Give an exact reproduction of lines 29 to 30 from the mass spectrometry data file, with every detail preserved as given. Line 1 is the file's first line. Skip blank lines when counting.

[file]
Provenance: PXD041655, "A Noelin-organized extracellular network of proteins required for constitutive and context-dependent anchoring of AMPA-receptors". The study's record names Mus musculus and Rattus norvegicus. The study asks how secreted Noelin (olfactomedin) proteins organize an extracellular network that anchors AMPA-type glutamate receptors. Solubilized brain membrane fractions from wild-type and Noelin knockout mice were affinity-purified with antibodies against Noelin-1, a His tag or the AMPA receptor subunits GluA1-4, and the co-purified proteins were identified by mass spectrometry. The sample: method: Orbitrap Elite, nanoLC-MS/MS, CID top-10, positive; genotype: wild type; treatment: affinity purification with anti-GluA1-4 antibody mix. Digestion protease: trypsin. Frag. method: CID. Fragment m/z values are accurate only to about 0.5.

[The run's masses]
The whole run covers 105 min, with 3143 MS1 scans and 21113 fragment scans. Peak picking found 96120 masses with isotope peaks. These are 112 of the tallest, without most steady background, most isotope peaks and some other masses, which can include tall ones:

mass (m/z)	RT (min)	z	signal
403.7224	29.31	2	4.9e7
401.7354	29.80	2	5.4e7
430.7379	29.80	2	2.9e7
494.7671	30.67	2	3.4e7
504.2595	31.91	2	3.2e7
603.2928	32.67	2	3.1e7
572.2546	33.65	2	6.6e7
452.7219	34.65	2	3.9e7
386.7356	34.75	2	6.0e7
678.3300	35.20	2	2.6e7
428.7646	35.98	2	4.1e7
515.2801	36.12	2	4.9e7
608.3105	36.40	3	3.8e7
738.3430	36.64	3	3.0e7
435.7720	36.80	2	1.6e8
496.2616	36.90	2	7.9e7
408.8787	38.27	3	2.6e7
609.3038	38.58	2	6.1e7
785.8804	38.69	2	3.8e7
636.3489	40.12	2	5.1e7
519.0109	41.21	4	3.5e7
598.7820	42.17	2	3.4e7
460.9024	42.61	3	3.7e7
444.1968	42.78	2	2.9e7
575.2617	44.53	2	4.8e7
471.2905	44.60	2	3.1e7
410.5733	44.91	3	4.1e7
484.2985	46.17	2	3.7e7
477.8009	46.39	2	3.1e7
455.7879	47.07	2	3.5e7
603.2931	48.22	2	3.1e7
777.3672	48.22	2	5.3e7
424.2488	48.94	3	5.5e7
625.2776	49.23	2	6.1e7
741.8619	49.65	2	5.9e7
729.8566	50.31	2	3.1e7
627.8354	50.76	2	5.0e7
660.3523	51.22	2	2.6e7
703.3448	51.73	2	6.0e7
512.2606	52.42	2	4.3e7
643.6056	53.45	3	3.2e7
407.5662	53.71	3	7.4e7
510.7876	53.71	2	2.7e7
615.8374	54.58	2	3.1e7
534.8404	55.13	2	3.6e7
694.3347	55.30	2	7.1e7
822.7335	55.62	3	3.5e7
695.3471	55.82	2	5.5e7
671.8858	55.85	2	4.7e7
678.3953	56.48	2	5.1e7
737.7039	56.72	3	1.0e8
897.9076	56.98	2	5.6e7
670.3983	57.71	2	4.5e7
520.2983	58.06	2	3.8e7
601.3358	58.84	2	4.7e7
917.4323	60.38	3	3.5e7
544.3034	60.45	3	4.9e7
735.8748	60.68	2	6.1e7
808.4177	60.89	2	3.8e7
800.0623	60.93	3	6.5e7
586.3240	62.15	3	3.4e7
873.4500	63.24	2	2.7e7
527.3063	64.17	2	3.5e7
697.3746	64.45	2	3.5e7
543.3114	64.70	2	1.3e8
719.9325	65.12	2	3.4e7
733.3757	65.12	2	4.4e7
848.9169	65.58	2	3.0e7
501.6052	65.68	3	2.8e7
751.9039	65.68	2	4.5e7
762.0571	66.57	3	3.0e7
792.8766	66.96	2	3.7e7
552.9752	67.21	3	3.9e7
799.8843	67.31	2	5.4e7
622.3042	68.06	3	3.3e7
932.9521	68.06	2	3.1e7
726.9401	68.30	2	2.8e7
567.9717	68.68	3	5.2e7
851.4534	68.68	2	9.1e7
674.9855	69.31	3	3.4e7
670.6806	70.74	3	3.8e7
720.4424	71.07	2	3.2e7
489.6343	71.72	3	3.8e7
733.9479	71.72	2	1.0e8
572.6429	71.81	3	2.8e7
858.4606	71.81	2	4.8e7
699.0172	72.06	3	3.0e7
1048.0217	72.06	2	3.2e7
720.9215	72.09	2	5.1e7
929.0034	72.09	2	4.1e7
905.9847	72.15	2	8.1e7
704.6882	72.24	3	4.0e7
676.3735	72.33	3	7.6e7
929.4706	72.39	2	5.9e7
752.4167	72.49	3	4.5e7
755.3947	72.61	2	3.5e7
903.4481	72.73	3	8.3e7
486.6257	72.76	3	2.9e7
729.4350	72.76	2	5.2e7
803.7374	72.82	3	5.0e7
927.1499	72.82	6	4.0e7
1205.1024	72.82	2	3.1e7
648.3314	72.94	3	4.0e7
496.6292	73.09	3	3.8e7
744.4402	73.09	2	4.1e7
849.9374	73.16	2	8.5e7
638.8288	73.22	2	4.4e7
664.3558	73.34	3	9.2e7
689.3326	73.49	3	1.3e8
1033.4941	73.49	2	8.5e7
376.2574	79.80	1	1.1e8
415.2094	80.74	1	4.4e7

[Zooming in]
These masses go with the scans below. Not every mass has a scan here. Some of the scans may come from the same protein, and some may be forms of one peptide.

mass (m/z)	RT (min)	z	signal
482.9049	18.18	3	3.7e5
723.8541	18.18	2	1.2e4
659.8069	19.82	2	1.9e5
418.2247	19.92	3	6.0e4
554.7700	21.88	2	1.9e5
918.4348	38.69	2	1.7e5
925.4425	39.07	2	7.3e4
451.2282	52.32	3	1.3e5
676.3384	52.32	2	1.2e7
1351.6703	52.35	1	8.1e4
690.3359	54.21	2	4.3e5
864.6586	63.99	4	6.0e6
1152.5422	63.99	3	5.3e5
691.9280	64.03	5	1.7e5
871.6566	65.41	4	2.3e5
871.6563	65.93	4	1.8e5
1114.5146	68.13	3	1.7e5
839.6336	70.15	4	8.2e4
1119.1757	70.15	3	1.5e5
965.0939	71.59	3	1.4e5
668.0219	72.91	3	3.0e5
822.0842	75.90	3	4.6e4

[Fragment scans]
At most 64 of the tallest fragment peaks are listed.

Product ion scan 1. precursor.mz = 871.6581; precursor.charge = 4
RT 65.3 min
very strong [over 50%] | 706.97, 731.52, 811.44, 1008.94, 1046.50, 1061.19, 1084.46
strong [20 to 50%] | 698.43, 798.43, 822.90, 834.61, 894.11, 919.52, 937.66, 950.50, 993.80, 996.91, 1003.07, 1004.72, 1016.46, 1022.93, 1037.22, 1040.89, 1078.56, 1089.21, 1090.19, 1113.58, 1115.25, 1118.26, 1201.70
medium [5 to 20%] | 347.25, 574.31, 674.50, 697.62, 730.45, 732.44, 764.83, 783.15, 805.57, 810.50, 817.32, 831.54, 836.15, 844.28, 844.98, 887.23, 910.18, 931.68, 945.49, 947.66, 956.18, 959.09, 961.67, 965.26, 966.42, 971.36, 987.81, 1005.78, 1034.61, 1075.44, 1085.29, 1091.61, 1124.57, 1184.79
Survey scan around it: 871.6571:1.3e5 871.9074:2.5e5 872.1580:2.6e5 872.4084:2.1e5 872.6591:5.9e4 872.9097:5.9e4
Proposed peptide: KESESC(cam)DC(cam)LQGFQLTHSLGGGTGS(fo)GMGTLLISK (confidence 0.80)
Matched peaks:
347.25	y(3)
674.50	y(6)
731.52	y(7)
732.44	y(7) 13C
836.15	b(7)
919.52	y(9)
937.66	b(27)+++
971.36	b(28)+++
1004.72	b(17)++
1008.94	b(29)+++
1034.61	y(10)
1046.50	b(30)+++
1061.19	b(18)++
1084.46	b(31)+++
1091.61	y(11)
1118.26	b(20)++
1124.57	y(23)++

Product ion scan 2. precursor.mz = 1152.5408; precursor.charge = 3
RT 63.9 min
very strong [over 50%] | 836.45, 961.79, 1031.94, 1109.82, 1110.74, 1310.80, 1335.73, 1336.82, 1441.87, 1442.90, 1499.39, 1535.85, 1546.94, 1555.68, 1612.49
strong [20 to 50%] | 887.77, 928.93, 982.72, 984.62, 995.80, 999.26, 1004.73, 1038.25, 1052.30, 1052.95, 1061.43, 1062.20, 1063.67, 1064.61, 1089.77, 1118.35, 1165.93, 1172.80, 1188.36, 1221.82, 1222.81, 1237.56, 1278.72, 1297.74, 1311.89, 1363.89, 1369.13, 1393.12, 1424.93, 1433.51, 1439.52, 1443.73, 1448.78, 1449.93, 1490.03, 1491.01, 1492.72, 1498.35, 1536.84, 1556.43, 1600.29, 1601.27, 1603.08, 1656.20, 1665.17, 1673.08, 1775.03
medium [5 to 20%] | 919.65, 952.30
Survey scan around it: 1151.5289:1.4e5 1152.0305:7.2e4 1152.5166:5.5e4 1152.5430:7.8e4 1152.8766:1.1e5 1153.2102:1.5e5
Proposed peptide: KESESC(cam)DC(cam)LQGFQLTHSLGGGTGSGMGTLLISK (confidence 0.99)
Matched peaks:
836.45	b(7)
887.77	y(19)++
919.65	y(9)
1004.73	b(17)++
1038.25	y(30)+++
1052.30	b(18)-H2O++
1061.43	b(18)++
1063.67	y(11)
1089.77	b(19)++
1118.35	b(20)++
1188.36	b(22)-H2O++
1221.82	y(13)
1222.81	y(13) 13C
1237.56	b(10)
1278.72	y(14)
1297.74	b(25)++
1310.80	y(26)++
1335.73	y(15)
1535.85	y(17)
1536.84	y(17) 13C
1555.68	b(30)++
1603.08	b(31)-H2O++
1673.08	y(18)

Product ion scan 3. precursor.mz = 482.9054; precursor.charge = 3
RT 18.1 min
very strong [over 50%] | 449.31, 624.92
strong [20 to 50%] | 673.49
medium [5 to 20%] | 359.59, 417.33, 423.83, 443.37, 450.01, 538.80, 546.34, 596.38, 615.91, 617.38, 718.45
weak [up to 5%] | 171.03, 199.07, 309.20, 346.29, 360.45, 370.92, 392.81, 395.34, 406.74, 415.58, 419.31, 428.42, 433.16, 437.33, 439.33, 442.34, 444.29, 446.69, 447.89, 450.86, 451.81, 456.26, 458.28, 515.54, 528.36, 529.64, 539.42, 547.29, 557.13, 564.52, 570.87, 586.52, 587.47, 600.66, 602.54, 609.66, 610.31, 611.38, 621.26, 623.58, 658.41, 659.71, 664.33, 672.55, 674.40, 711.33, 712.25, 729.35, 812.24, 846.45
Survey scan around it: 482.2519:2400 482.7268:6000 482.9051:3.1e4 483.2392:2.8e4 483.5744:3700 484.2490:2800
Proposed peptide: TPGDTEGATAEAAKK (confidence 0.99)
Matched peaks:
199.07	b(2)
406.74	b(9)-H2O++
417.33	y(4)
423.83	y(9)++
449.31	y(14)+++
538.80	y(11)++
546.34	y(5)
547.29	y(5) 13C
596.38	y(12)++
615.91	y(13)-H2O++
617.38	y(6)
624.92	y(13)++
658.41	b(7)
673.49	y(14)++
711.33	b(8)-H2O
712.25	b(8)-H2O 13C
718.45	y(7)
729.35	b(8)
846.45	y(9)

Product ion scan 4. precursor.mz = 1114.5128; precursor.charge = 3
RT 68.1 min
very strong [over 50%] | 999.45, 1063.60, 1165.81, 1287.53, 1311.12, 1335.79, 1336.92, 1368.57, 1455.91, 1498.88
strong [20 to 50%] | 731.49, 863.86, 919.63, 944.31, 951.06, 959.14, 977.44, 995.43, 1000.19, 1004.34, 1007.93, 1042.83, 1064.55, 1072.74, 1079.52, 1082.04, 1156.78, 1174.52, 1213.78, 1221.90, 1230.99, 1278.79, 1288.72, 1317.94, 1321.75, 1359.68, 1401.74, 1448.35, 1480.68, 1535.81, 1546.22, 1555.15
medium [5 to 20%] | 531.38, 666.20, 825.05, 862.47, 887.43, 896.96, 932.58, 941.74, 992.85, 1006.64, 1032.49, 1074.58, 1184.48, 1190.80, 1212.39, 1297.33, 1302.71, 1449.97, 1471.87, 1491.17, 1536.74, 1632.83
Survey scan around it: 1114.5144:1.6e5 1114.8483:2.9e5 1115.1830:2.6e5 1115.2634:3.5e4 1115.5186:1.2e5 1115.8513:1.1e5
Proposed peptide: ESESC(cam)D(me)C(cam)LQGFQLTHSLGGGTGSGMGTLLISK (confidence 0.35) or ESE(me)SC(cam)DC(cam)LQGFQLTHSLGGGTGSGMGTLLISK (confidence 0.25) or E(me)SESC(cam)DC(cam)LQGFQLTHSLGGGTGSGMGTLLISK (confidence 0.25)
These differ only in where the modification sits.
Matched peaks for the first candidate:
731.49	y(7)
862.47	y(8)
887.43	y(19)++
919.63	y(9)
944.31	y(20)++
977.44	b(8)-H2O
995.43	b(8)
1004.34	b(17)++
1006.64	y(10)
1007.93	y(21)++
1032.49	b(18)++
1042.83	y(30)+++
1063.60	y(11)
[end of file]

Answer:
575.2617	44.53	2	4.8e7
471.2905	44.60	2	3.1e7